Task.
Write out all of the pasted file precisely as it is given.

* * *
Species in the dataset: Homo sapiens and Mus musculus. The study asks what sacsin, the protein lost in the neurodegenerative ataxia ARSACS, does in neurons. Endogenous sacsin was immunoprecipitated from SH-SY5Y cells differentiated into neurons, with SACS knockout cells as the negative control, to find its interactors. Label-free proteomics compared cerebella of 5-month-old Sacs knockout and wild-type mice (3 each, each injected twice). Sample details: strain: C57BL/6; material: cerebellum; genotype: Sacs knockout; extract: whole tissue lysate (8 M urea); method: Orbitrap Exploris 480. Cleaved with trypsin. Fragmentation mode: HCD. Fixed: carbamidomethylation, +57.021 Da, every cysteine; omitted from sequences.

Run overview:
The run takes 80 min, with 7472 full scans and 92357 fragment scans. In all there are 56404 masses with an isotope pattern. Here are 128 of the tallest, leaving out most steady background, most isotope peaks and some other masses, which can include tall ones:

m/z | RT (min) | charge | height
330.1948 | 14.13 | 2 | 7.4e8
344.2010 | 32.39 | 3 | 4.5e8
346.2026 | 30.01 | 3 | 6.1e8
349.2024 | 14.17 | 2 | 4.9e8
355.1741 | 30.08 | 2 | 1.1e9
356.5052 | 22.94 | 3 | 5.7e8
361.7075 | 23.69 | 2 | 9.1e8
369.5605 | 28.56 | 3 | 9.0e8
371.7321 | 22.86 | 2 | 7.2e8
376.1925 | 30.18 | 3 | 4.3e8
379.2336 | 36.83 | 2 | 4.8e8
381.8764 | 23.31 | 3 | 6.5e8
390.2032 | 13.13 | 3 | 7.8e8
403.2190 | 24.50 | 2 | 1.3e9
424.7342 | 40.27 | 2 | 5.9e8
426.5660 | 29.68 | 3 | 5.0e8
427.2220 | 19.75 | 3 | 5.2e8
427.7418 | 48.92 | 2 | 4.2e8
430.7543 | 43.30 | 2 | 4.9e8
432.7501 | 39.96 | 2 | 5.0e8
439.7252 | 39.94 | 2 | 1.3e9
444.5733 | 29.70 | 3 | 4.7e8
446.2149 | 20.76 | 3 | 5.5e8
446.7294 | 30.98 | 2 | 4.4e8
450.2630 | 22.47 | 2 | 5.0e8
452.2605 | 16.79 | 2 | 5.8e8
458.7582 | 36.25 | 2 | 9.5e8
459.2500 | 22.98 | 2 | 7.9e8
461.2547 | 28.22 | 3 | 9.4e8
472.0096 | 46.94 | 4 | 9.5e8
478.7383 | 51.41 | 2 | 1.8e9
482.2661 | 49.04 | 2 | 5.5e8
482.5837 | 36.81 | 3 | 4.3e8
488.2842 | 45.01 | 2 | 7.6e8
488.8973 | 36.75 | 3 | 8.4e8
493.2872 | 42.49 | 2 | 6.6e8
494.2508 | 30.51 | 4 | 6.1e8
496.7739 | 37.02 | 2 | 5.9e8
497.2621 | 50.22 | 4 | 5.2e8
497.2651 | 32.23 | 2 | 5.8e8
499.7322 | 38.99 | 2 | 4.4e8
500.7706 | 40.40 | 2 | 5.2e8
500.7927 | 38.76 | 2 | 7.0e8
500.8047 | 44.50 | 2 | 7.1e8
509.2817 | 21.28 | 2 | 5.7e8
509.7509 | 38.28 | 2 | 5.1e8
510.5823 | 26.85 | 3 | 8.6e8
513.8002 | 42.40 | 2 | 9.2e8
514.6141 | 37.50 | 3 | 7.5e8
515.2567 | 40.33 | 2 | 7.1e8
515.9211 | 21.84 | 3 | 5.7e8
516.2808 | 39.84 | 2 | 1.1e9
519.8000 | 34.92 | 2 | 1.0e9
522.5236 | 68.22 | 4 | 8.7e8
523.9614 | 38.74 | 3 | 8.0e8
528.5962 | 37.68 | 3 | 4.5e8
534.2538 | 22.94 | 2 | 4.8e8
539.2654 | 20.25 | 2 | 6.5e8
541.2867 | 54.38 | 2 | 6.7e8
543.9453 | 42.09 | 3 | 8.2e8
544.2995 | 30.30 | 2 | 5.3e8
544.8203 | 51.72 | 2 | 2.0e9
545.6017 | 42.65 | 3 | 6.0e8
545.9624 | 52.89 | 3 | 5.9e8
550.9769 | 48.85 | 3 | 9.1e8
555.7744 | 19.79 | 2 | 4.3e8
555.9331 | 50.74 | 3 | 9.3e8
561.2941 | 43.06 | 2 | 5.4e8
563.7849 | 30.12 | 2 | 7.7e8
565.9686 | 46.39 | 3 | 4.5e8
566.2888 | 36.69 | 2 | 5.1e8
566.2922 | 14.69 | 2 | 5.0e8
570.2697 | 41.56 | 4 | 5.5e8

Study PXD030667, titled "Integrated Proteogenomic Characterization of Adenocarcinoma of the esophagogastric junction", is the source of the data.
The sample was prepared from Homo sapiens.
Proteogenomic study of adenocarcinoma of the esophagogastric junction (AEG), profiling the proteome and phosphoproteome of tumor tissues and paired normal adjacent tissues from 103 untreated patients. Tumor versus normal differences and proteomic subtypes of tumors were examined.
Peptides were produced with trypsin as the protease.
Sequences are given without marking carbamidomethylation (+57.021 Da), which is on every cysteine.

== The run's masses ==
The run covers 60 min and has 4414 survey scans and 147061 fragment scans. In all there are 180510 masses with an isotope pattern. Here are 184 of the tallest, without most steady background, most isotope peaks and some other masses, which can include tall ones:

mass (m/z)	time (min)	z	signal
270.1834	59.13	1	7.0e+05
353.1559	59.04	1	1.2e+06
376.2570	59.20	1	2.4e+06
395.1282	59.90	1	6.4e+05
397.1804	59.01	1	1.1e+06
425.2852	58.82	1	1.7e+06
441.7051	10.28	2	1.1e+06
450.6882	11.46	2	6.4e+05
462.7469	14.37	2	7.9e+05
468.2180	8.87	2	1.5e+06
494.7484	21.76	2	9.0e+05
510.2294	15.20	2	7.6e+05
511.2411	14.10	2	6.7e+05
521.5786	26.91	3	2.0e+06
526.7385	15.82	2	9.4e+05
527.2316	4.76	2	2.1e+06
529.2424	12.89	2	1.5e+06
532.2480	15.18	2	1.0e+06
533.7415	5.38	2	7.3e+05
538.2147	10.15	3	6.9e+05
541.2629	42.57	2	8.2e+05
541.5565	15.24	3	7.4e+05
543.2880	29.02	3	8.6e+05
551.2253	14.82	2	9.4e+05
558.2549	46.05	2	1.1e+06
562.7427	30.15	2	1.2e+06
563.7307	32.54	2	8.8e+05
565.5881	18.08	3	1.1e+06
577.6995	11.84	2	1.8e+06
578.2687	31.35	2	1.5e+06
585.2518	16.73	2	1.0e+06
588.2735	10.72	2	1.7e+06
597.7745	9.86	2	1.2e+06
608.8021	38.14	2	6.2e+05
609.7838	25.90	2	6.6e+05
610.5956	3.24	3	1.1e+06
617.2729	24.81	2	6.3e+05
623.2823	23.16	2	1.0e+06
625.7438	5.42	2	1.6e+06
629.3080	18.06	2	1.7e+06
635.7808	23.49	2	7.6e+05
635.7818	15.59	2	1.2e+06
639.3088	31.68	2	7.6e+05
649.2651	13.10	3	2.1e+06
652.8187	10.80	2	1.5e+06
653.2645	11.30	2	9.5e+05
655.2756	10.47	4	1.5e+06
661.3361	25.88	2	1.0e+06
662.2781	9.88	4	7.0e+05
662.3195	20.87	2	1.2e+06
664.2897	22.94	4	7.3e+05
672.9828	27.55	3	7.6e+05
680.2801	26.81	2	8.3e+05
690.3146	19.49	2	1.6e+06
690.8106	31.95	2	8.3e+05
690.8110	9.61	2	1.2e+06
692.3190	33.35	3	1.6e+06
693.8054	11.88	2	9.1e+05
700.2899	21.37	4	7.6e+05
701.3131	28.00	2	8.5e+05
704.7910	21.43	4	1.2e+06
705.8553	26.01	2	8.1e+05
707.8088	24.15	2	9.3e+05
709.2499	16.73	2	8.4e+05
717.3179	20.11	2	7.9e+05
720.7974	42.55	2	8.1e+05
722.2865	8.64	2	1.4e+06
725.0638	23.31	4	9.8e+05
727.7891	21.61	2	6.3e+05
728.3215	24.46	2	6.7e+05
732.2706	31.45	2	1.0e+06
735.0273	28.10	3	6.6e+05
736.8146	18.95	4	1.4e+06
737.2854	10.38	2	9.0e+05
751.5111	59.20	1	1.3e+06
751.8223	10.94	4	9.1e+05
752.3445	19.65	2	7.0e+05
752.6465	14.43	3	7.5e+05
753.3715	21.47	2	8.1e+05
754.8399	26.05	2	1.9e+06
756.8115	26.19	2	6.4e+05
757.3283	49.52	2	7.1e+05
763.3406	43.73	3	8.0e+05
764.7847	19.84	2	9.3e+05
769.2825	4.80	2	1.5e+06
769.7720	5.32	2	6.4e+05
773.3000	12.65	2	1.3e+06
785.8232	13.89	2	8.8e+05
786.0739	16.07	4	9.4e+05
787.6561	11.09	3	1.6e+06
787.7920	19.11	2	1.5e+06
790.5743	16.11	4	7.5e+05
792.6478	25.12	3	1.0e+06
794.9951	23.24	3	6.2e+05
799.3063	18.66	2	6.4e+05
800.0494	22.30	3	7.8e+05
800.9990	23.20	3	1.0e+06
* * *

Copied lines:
Species in the dataset: Homo sapiens and Mus musculus. The study asks what sacsin, the protein lost in the neurodegenerative ataxia ARSACS, does in neurons. Endogenous sacsin was immunoprecipitated from SH-SY5Y cells differentiated into neurons, with SACS knockout cells as the negative control, to find its interactors. Label-free proteomics compared cerebella of 5-month-old Sacs knockout and wild-type mice (3 each, each injected twice). Sample details: strain: C57BL/6; material: cerebellum; genotype: Sacs knockout; extract: whole tissue lysate (8 M urea); method: Orbitrap Exploris 480. Cleaved with trypsin. Fragmentation mode: HCD. Fixed: carbamidomethylation, +57.021 Da, every cysteine; omitted from sequences.

Run overview:
The run takes 80 min, with 7472 full scans and 92357 fragment scans. In all there are 56404 masses with an isotope pattern. Here are 128 of the tallest, leaving out most steady background, most isotope peaks and some other masses, which can include tall ones:

m/z | RT (min) | charge | height
330.1948 | 14.13 | 2 | 7.4e8
344.2010 | 32.39 | 3 | 4.5e8
346.2026 | 30.01 | 3 | 6.1e8
349.2024 | 14.17 | 2 | 4.9e8
355.1741 | 30.08 | 2 | 1.1e9
356.5052 | 22.94 | 3 | 5.7e8
361.7075 | 23.69 | 2 | 9.1e8
369.5605 | 28.56 | 3 | 9.0e8
371.7321 | 22.86 | 2 | 7.2e8
376.1925 | 30.18 | 3 | 4.3e8
379.2336 | 36.83 | 2 | 4.8e8
381.8764 | 23.31 | 3 | 6.5e8
390.2032 | 13.13 | 3 | 7.8e8
403.2190 | 24.50 | 2 | 1.3e9
424.7342 | 40.27 | 2 | 5.9e8
426.5660 | 29.68 | 3 | 5.0e8
427.2220 | 19.75 | 3 | 5.2e8
427.7418 | 48.92 | 2 | 4.2e8
430.7543 | 43.30 | 2 | 4.9e8
432.7501 | 39.96 | 2 | 5.0e8
439.7252 | 39.94 | 2 | 1.3e9
444.5733 | 29.70 | 3 | 4.7e8
446.2149 | 20.76 | 3 | 5.5e8
446.7294 | 30.98 | 2 | 4.4e8
450.2630 | 22.47 | 2 | 5.0e8
452.2605 | 16.79 | 2 | 5.8e8
458.7582 | 36.25 | 2 | 9.5e8
459.2500 | 22.98 | 2 | 7.9e8
461.2547 | 28.22 | 3 | 9.4e8
472.0096 | 46.94 | 4 | 9.5e8
478.7383 | 51.41 | 2 | 1.8e9
482.2661 | 49.04 | 2 | 5.5e8
482.5837 | 36.81 | 3 | 4.3e8
488.2842 | 45.01 | 2 | 7.6e8
488.8973 | 36.75 | 3 | 8.4e8
493.2872 | 42.49 | 2 | 6.6e8
494.2508 | 30.51 | 4 | 6.1e8
496.7739 | 37.02 | 2 | 5.9e8
497.2621 | 50.22 | 4 | 5.2e8
497.2651 | 32.23 | 2 | 5.8e8
499.7322 | 38.99 | 2 | 4.4e8
500.7706 | 40.40 | 2 | 5.2e8
500.7927 | 38.76 | 2 | 7.0e8
500.8047 | 44.50 | 2 | 7.1e8
509.2817 | 21.28 | 2 | 5.7e8
509.7509 | 38.28 | 2 | 5.1e8
510.5823 | 26.85 | 3 | 8.6e8
513.8002 | 42.40 | 2 | 9.2e8
514.6141 | 37.50 | 3 | 7.5e8
515.2567 | 40.33 | 2 | 7.1e8
515.9211 | 21.84 | 3 | 5.7e8
516.2808 | 39.84 | 2 | 1.1e9
519.8000 | 34.92 | 2 | 1.0e9
522.5236 | 68.22 | 4 | 8.7e8
523.9614 | 38.74 | 3 | 8.0e8
528.5962 | 37.68 | 3 | 4.5e8
534.2538 | 22.94 | 2 | 4.8e8
539.2654 | 20.25 | 2 | 6.5e8
541.2867 | 54.38 | 2 | 6.7e8
543.9453 | 42.09 | 3 | 8.2e8
544.2995 | 30.30 | 2 | 5.3e8
544.8203 | 51.72 | 2 | 2.0e9
545.6017 | 42.65 | 3 | 6.0e8
545.9624 | 52.89 | 3 | 5.9e8
550.9769 | 48.85 | 3 | 9.1e8
555.7744 | 19.79 | 2 | 4.3e8
555.9331 | 50.74 | 3 | 9.3e8
561.2941 | 43.06 | 2 | 5.4e8
563.7849 | 30.12 | 2 | 7.7e8
565.9686 | 46.39 | 3 | 4.5e8
566.2888 | 36.69 | 2 | 5.1e8
566.2922 | 14.69 | 2 | 5.0e8
570.2697 | 41.56 | 4 | 5.5e8

Study PXD030667, titled "Integrated Proteogenomic Characterization of Adenocarcinoma of the esophagogastric junction", is the source of the data.
The sample was prepared from Homo sapiens.
Proteogenomic study of adenocarcinoma of the esophagogastric junction (AEG), profiling the proteome and phosphoproteome of tumor tissues and paired normal adjacent tissues from 103 untreated patients. Tumor versus normal differences and proteomic subtypes of tumors were examined.
Peptides were produced with trypsin as the protease.
Sequences are given without marking carbamidomethylation (+57.021 Da), which is on every cysteine.

== The run's masses ==
The run covers 60 min and has 4414 survey scans and 147061 fragment scans. In all there are 180510 masses with an isotope pattern. Here are 184 of the tallest, without most steady background, most isotope peaks and some other masses, which can include tall ones:

mass (m/z)	time (min)	z	signal
270.1834	59.13	1	7.0e+05
353.1559	59.04	1	1.2e+06
376.2570	59.20	1	2.4e+06
395.1282	59.90	1	6.4e+05
397.1804	59.01	1	1.1e+06
425.2852	58.82	1	1.7e+06
441.7051	10.28	2	1.1e+06
450.6882	11.46	2	6.4e+05
462.7469	14.37	2	7.9e+05
468.2180	8.87	2	1.5e+06
494.7484	21.76	2	9.0e+05
510.2294	15.20	2	7.6e+05
511.2411	14.10	2	6.7e+05
521.5786	26.91	3	2.0e+06
526.7385	15.82	2	9.4e+05
527.2316	4.76	2	2.1e+06
529.2424	12.89	2	1.5e+06
532.2480	15.18	2	1.0e+06
533.7415	5.38	2	7.3e+05
538.2147	10.15	3	6.9e+05
541.2629	42.57	2	8.2e+05
541.5565	15.24	3	7.4e+05
543.2880	29.02	3	8.6e+05
551.2253	14.82	2	9.4e+05
558.2549	46.05	2	1.1e+06
562.7427	30.15	2	1.2e+06
563.7307	32.54	2	8.8e+05
565.5881	18.08	3	1.1e+06
577.6995	11.84	2	1.8e+06
578.2687	31.35	2	1.5e+06
585.2518	16.73	2	1.0e+06
588.2735	10.72	2	1.7e+06
597.7745	9.86	2	1.2e+06
608.8021	38.14	2	6.2e+05
609.7838	25.90	2	6.6e+05
610.5956	3.24	3	1.1e+06
617.2729	24.81	2	6.3e+05
623.2823	23.16	2	1.0e+06
625.7438	5.42	2	1.6e+06
629.3080	18.06	2	1.7e+06
635.7808	23.49	2	7.6e+05
635.7818	15.59	2	1.2e+06
639.3088	31.68	2	7.6e+05
649.2651	13.10	3	2.1e+06
652.8187	10.80	2	1.5e+06
653.2645	11.30	2	9.5e+05
655.2756	10.47	4	1.5e+06
661.3361	25.88	2	1.0e+06
662.2781	9.88	4	7.0e+05
662.3195	20.87	2	1.2e+06
664.2897	22.94	4	7.3e+05
672.9828	27.55	3	7.6e+05
680.2801	26.81	2	8.3e+05
690.3146	19.49	2	1.6e+06
690.8106	31.95	2	8.3e+05
690.8110	9.61	2	1.2e+06
692.3190	33.35	3	1.6e+06
693.8054	11.88	2	9.1e+05
700.2899	21.37	4	7.6e+05
701.3131	28.00	2	8.5e+05
704.7910	21.43	4	1.2e+06
705.8553	26.01	2	8.1e+05
707.8088	24.15	2	9.3e+05
709.2499	16.73	2	8.4e+05
717.3179	20.11	2	7.9e+05
720.7974	42.55	2	8.1e+05
722.2865	8.64	2	1.4e+06
725.0638	23.31	4	9.8e+05
727.7891	21.61	2	6.3e+05
728.3215	24.46	2	6.7e+05
732.2706	31.45	2	1.0e+06
735.0273	28.10	3	6.6e+05
736.8146	18.95	4	1.4e+06
737.2854	10.38	2	9.0e+05
751.5111	59.20	1	1.3e+06
751.8223	10.94	4	9.1e+05
752.3445	19.65	2	7.0e+05
752.6465	14.43	3	7.5e+05
753.3715	21.47	2	8.1e+05
754.8399	26.05	2	1.9e+06
756.8115	26.19	2	6.4e+05
757.3283	49.52	2	7.1e+05
763.3406	43.73	3	8.0e+05
764.7847	19.84	2	9.3e+05
769.2825	4.80	2	1.5e+06
769.7720	5.32	2	6.4e+05
773.3000	12.65	2	1.3e+06
785.8232	13.89	2	8.8e+05
786.0739	16.07	4	9.4e+05
787.6561	11.09	3	1.6e+06
787.7920	19.11	2	1.5e+06
790.5743	16.11	4	7.5e+05
792.6478	25.12	3	1.0e+06
794.9951	23.24	3	6.2e+05
799.3063	18.66	2	6.4e+05
800.0494	22.30	3	7.8e+05
800.9990	23.20	3	1.0e+06